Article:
In the meantime the Gazetteer for the Central Provinces of British Indian Empire was completed in the year 1867.

The Secretary of State of India desired in 1867 that the Presidency of Bombay should also prepare the Gazetteer of the Bombay Presidency as a similar record had been prepared for Central Indian Provinces. The Bombay Presidency appointed a Bombay Gazetteer Committee in year 1868. It was directed to ‘supervise and direct the preparation of the Gazetteer’. Finally, Mr. James M. Campbell of Bombay Civil Services was entrusted the responsibility of the Bombay Gazetteer Committee. Mr. Campbell started the work of compilation in 1874. He completed the work of compilation by the year 1884. The work of the publication of the compilation started in year 1877 and continued up to the year 1904. It took 27 years to complete the work of the publication. In the year 1904, the General Index volume was published. It had 27 volumes and on the whole 35 books including the General Index Volume. The number of books increased over the number of volumes because some of the volumes had more than one book.

Definition of Gazetteer

The Gazetteer literally means a geographical dictionary or a geographical index. However, in practice, the contents of a Gazetteer underwent a tremendous change. A study of development of the change of the actual meaning and contents of a gazetteer makes a good story and a case.

The British Imperial administrators grappled with the problem of providing the right information to the people whom they entrusted with the responsibility of running the administration of a districts as the collectors of the administrative unit in the Bombay Presidency. The authorities sought the solution in getting a gazetteer ready for that purpose. It raised the demand on their part to understand the actual importance and usability of such a compilation. They sought the opinion of the their expert. The opinion and practical advice was given by Sir William Hunter, Director General of Statistics to the Government of India. His guidance and opinion was sought in case of preparation of Gazetteer for Dharwar District in year 1871. It was sought to get into the core understanding on the purpose which a gazetteer was intended to service. Sir William Hunter gave the following opinion.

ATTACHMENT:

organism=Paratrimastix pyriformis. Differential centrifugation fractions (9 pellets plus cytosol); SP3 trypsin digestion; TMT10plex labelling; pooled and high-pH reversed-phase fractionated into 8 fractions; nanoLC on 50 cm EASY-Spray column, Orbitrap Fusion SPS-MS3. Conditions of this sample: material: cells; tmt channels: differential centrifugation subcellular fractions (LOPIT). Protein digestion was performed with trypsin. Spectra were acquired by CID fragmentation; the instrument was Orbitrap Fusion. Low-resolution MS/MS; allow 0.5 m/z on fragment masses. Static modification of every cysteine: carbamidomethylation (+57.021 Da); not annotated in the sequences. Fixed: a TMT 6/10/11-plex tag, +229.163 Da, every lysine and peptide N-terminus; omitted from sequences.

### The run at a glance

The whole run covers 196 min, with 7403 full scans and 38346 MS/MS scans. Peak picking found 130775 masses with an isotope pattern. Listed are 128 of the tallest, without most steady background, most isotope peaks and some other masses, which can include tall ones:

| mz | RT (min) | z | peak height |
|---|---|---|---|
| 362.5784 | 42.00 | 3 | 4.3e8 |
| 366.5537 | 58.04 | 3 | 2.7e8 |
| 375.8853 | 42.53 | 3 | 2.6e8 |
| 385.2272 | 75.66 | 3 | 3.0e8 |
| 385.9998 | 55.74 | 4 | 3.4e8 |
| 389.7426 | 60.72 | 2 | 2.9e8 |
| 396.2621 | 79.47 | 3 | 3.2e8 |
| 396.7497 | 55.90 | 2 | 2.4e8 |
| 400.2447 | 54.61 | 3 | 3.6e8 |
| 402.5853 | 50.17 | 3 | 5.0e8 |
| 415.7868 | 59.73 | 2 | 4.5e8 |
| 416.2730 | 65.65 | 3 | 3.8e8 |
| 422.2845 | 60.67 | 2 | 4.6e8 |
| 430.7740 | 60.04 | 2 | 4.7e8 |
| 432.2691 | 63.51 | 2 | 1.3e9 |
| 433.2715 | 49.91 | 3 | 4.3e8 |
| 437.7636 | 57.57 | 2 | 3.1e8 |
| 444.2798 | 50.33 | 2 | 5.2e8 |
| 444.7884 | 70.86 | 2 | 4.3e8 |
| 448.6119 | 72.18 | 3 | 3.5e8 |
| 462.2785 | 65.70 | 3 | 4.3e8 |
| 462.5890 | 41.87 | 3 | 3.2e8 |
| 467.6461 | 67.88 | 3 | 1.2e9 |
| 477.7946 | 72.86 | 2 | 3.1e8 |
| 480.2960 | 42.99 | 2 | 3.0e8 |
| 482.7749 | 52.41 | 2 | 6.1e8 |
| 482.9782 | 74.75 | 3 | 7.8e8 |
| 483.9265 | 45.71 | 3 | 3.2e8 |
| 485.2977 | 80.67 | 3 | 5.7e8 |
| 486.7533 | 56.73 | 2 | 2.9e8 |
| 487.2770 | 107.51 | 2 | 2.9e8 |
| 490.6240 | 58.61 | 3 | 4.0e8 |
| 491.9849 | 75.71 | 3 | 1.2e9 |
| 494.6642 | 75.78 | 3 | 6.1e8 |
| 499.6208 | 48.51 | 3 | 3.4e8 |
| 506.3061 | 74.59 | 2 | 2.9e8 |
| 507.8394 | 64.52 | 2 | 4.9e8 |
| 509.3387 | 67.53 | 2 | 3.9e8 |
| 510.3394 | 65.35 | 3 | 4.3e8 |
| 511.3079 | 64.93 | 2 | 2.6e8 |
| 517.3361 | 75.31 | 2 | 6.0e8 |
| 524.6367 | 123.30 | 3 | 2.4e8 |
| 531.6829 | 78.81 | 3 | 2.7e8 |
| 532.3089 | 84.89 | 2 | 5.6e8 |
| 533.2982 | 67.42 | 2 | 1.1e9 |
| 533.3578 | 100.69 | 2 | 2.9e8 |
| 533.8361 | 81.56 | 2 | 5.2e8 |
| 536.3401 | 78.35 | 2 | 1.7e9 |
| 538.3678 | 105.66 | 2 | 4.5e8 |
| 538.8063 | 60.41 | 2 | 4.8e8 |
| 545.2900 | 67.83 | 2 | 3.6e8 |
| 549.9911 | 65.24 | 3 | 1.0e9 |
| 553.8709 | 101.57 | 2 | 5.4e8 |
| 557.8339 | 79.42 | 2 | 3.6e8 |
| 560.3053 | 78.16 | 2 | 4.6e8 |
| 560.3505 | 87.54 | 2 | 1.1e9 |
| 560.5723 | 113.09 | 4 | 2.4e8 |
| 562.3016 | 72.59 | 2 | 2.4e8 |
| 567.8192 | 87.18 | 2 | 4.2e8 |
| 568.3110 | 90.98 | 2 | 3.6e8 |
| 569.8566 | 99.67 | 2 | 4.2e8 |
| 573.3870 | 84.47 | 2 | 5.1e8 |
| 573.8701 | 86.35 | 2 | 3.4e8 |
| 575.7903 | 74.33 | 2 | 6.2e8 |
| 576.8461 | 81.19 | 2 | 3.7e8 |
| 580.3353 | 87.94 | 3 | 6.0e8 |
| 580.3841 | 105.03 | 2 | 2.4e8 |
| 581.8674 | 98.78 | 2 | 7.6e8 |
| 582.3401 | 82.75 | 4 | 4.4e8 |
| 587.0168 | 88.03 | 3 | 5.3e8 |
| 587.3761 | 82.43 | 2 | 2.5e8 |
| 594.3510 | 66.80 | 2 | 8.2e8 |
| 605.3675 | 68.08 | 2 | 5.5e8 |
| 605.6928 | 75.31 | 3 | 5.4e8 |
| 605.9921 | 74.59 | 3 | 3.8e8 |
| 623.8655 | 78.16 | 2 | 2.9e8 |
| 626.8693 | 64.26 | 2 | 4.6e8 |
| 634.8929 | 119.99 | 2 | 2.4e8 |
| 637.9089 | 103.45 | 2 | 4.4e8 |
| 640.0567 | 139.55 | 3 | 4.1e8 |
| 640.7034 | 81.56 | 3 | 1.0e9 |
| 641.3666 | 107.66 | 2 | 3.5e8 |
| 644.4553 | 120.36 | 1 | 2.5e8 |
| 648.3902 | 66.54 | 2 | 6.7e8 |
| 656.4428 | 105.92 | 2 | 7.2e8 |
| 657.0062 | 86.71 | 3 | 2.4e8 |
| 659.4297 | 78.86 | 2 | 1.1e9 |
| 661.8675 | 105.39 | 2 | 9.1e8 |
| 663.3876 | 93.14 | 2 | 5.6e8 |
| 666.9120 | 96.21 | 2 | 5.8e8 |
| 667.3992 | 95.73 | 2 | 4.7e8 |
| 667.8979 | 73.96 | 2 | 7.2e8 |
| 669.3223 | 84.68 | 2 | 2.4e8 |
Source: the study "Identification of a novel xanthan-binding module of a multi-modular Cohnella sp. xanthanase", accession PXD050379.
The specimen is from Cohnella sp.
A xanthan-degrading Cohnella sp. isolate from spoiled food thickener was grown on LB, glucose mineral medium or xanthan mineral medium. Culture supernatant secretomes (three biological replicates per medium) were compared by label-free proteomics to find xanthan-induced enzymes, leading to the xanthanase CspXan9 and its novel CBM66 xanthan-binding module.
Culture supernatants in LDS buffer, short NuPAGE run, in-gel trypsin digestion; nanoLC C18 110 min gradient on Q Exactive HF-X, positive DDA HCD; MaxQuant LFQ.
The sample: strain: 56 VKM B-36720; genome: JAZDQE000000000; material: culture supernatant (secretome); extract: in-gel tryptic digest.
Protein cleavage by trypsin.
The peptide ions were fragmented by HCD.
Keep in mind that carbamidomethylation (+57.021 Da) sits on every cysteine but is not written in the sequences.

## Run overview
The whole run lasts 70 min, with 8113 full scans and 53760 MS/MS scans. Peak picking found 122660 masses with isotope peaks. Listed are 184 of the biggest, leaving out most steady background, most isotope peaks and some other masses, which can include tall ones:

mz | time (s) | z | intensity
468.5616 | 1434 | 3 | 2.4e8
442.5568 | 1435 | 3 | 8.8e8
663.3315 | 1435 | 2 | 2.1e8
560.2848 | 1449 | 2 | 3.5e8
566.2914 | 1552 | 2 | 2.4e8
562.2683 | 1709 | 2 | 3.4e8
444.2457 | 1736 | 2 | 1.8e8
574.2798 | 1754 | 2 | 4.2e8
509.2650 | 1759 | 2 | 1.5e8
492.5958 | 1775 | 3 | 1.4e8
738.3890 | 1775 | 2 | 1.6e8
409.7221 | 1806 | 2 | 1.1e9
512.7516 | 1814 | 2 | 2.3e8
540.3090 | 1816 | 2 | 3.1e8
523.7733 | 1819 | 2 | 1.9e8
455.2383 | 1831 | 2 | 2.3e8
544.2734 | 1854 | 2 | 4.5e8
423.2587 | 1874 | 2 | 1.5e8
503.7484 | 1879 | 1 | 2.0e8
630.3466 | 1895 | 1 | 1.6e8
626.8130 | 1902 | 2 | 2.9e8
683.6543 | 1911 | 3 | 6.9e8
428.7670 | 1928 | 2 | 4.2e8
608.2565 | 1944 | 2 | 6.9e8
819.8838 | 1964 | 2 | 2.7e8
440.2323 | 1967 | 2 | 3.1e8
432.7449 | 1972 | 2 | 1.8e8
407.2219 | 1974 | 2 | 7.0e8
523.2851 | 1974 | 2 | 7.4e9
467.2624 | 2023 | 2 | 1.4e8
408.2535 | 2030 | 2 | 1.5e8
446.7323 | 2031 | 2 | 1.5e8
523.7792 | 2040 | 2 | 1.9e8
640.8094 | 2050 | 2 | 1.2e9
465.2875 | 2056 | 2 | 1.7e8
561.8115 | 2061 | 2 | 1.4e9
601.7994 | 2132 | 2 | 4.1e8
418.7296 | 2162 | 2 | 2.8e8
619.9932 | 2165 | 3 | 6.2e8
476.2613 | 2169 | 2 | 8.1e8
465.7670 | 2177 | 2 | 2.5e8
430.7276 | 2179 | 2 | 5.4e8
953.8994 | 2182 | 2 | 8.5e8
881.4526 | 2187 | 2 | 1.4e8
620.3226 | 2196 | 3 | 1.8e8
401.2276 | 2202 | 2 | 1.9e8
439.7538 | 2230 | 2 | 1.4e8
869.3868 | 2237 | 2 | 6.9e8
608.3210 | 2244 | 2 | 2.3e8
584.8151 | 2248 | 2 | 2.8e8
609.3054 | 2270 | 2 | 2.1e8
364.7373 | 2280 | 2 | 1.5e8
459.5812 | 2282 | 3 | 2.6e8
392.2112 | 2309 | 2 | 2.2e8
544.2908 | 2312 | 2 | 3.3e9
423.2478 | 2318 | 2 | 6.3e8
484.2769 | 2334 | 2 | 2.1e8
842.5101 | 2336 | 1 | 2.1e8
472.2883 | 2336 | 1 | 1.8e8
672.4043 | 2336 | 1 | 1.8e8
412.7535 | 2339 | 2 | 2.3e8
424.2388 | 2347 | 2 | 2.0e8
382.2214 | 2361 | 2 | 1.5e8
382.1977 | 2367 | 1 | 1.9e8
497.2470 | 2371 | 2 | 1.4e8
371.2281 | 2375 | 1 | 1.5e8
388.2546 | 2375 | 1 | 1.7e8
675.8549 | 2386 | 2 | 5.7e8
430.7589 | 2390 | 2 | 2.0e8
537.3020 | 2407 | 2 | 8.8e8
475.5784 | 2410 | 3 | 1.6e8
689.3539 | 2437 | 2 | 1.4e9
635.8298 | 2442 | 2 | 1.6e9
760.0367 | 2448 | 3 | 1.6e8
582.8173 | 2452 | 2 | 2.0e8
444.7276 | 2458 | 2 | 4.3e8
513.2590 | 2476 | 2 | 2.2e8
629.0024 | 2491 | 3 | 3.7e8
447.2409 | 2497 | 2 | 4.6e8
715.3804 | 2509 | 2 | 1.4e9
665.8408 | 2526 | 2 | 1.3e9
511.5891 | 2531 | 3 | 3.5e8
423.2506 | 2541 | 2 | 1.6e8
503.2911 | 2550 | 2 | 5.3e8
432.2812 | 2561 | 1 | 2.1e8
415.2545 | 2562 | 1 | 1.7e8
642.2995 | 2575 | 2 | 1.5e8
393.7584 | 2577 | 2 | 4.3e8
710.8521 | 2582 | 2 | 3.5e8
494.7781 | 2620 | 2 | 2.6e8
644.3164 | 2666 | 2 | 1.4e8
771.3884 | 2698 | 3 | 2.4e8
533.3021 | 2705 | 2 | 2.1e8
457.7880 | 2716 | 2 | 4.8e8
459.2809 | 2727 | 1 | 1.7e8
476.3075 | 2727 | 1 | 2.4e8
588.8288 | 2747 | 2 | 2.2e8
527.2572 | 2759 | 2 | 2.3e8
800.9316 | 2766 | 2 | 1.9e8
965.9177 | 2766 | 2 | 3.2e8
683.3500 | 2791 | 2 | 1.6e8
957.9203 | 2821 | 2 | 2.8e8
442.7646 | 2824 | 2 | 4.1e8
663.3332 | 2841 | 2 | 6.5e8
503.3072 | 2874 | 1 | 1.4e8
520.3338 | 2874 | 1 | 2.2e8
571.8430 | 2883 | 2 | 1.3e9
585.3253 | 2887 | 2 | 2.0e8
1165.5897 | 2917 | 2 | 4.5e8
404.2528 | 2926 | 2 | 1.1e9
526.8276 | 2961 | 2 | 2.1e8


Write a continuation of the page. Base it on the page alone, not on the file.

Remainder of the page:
"My own conception of the work is that, in return for a couple of days’ reading, the Account should give a new Collector a comprehensive, and, at the same time, a distinct idea of the district which he has been sent to administer. Mere reading can never supersede practical experience in the district administration. But a succinct and well conceived district account is capable of antendating the acquisition of such personal experience by many months and of both facilitating and systematising a Collector’s personal enquiries………But in all cases a District Account besides dealing with the local specialities should furnish a historical narration of its revenue and expenditure since it passed under the British rule, of the sums which we have taken from it in taxes, and of the amount which we have returned to it in the protection of property and person and the other charges of civil government." (quoted in Gazetteer of the Bombay Presidency, vol. I, Part I, (History of Gujarat), pp. vii.)

Hence, it was just a reversal of the meaning of the purpose of the collection of a required data to be compiled as a gazetteer. In the circular of 1843, it was deemed right to collect the data from the collectors themselves, because they had the first hand information about the area. They were considered right people for the source of such information because of the requirement of the services required them to move around the district and come across the reality at ground level. They were the people at the front. Hence, the data collected thus was meant for the use of the government and for the future district administration. Now, when the gazetteer was being prepared in 1868, firstly the meaning of the term was modified and altered. Secondly, it was also identified that it should only be such document which would gave a distinct idea of the districts and nothing more than that. It is quite an understandable conclusion. The district collectors had to work on the day to day basis and by the time he reached his posted place, the new changes took place. For the colonial government, there were other restrains also.